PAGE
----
Vasectomies may be reversed by reconnecting the vas deferens tubes – a procedure called vasovasostomy. Of men who have had a vasectomy, 3–6% will have a reversal.

In theory, successful pregnancy after reversing your vasectomy is possible and may be achieved in up to 80% of cases. Dr Cashion notes that men who have reversals – and their female partners – are often in an older age category, which could impact their fertility.

It’s also possible to extract sperm from the testicles for IVF.

While there’s a lot to consider, Dr Cashion says a vasectomy is a safe, common procedure with minimal risks.

Words by Natalie Parletta
First published April 2021

Related Articles

BIRTH CONTROL FOR WOMEN OVER 40

As you get older your health risks and hormones change. If you’re a woman over 40, you may want to review your contraception options.

WHY MEN AVOID THE DOCTOR

Men seek out medical help a lot less than women. Here's why we need to reduce stigma around male health.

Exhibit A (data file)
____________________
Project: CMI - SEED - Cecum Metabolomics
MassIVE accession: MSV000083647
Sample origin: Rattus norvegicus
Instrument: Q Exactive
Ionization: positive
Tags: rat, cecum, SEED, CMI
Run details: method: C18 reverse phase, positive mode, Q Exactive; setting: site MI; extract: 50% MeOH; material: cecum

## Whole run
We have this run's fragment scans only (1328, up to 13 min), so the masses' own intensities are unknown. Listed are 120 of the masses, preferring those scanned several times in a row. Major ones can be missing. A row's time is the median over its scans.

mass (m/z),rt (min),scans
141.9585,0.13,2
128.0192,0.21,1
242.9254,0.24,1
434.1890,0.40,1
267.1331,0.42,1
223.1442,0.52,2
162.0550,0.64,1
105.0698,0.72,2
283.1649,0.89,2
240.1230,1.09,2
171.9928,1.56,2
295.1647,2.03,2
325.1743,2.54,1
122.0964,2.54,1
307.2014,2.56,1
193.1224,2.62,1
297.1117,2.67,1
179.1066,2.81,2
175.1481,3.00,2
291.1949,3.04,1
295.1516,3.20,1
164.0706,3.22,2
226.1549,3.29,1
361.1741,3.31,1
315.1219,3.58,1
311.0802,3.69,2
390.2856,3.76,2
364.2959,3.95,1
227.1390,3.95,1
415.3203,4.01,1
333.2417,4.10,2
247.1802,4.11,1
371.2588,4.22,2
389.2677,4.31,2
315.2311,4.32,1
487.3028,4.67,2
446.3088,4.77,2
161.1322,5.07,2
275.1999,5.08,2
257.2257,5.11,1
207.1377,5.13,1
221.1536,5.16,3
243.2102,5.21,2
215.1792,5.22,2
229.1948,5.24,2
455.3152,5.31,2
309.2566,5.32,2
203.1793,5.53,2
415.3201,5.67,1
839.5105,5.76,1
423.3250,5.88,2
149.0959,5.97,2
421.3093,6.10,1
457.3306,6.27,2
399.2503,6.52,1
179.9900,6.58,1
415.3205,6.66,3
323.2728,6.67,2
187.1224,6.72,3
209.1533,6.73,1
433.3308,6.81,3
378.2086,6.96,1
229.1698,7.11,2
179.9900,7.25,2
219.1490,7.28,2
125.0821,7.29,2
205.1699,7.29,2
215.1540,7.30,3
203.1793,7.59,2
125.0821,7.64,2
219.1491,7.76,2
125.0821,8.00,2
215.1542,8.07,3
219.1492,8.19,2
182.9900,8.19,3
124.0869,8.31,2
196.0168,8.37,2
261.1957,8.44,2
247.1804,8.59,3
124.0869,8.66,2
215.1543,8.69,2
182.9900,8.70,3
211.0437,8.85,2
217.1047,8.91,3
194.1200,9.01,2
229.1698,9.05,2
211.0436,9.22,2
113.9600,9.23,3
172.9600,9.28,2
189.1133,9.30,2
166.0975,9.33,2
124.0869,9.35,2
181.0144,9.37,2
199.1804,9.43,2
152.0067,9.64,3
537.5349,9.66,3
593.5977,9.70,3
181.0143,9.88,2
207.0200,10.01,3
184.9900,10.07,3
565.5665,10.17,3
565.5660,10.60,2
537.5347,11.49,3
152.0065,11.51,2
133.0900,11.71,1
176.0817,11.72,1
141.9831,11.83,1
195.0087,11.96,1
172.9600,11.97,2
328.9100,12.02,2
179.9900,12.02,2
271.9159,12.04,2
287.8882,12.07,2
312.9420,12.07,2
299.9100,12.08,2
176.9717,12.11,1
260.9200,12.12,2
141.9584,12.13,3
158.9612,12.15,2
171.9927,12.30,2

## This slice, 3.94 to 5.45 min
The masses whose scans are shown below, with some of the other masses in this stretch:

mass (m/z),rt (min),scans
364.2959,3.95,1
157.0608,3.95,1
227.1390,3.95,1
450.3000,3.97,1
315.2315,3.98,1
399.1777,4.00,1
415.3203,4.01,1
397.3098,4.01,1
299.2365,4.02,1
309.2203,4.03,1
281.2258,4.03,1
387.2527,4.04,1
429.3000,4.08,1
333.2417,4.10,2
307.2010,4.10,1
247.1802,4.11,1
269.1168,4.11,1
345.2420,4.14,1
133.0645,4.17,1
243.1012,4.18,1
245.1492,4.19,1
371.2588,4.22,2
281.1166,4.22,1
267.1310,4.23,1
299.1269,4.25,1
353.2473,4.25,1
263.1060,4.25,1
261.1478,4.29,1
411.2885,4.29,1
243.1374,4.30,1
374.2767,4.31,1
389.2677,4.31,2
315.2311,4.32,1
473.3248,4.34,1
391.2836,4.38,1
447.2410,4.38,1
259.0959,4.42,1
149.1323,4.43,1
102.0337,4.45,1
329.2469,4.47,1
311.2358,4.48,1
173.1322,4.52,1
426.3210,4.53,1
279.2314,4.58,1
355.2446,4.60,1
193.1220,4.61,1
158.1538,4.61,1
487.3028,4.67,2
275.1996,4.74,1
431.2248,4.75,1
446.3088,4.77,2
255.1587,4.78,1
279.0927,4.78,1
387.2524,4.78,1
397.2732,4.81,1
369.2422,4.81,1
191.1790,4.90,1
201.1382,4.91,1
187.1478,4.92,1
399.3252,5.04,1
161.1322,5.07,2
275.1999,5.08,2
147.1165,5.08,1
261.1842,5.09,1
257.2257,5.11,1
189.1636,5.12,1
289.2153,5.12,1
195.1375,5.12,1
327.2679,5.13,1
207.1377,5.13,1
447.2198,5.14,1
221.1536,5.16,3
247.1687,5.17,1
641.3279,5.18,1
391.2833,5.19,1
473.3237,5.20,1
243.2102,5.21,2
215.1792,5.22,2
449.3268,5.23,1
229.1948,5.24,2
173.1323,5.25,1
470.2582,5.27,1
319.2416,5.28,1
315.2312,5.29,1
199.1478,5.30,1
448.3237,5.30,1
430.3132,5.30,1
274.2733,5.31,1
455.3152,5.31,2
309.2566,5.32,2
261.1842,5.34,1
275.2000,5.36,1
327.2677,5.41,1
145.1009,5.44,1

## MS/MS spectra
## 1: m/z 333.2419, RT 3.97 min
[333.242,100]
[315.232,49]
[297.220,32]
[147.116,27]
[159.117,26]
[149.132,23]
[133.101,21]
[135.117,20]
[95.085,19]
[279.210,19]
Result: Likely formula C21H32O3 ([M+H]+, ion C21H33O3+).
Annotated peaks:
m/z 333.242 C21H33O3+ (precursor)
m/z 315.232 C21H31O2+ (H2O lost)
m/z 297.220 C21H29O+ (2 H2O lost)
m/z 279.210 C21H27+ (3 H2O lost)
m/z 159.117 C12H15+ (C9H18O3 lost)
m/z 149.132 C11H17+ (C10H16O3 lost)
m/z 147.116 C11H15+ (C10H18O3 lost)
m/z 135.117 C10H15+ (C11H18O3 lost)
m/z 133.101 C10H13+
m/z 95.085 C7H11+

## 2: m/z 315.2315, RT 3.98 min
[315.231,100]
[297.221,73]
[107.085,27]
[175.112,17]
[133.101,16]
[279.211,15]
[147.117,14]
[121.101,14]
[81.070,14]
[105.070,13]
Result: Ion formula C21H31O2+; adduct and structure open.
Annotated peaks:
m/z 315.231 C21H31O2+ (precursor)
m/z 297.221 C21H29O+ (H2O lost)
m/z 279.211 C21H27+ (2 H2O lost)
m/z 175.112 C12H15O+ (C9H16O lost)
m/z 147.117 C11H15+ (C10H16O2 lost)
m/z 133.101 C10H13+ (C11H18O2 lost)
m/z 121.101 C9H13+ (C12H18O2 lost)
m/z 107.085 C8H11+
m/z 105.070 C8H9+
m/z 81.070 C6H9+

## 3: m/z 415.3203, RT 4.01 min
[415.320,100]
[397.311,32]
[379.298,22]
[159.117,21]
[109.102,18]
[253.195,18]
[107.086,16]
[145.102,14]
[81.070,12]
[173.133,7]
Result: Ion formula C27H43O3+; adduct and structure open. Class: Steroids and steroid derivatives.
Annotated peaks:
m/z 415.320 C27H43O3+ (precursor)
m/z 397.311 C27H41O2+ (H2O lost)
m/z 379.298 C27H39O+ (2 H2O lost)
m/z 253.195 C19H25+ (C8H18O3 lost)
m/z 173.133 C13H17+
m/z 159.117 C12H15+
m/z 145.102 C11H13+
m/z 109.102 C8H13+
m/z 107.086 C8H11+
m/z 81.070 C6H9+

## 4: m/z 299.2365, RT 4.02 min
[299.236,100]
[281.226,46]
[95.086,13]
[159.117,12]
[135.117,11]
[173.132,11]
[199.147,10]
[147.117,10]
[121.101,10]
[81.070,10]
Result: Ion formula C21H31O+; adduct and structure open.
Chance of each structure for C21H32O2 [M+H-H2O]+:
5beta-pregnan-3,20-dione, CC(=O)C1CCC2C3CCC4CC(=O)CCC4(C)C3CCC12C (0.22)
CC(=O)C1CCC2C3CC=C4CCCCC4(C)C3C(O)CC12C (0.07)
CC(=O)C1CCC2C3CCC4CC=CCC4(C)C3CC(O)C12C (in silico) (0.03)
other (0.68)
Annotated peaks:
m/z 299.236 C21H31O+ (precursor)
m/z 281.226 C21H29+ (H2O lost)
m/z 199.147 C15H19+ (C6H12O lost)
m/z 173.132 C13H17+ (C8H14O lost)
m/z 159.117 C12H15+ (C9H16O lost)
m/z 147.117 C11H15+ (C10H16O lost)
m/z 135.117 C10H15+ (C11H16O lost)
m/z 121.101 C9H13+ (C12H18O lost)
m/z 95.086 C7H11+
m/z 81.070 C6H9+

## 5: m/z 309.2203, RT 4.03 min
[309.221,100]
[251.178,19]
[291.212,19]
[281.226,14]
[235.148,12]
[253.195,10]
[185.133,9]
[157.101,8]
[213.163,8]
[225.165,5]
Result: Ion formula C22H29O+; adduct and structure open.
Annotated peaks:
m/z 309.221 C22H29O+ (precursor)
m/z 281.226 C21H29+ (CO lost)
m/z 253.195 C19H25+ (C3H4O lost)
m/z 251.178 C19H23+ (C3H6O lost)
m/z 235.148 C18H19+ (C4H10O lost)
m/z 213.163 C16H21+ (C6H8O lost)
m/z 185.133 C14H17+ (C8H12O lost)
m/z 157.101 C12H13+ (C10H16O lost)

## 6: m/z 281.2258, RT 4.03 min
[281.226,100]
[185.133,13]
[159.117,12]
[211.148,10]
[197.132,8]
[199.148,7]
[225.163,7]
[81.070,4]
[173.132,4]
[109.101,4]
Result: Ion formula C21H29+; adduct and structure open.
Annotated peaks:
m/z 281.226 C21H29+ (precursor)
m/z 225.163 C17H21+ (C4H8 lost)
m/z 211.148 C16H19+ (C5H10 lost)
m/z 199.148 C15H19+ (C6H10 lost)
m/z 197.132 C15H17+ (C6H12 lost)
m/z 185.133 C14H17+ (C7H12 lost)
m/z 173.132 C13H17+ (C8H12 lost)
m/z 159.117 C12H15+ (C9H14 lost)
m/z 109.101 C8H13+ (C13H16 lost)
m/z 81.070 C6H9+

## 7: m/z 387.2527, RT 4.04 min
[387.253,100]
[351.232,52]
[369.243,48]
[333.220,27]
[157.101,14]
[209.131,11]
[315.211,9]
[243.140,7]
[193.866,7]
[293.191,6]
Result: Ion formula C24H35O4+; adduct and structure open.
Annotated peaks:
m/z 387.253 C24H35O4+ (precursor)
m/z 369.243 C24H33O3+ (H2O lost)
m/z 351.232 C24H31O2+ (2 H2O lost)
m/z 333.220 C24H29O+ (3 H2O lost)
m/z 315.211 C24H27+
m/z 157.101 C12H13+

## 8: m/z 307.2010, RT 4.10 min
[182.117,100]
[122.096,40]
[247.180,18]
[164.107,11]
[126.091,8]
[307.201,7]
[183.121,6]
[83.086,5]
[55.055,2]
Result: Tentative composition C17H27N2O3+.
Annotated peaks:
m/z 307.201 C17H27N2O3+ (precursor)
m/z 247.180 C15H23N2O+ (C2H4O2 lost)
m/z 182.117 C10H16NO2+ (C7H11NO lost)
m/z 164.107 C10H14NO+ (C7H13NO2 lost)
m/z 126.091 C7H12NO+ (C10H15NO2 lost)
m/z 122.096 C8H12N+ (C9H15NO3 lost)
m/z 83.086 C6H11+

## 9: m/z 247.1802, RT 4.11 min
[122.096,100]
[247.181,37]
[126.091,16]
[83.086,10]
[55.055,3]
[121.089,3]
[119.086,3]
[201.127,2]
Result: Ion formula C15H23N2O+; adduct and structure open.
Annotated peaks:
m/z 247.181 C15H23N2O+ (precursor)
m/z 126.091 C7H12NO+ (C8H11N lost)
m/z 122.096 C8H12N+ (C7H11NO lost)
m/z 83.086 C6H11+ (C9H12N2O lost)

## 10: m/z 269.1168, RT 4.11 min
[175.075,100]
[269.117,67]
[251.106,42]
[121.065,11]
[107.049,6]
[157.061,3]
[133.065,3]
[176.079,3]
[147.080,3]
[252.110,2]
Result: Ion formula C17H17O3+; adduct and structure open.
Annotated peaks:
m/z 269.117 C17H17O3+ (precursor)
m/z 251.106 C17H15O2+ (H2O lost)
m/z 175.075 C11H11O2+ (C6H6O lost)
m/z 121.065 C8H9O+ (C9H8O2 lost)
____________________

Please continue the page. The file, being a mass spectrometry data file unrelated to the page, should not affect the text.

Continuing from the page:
FITNESS IN YOUR 40S

If you’re in your 40s take note – building exercise into your life can boost your health, now and into the future.

STIs: WHAT YOU NEED TO KNOW

It's a health issue we don’t talk about enough. If you’re sexually active, here are the facts.

Important Information

This communication contains information which is copyright to The Hospitals Contribution Fund of Australia Limited (HCF). It should not be copied, disclosed or distributed without the authority of HCF. Except as required by law, HCF does not represent, warrant and/or guarantee that this communication is free from errors, virus, interception or interference. All reasonable efforts have been taken to ensure the accuracy of material contained on this website. It’s not intended that this website be comprehensive or render advice. HCF members should rely on authoritative advice they seek from qualified practitioners in the health and medical fields as the information provided on this website is general information only and may not be suitable to individual circumstances or health needs. Please check with your health professional before making any dietary, medical or other health decisions as a result of reading this website.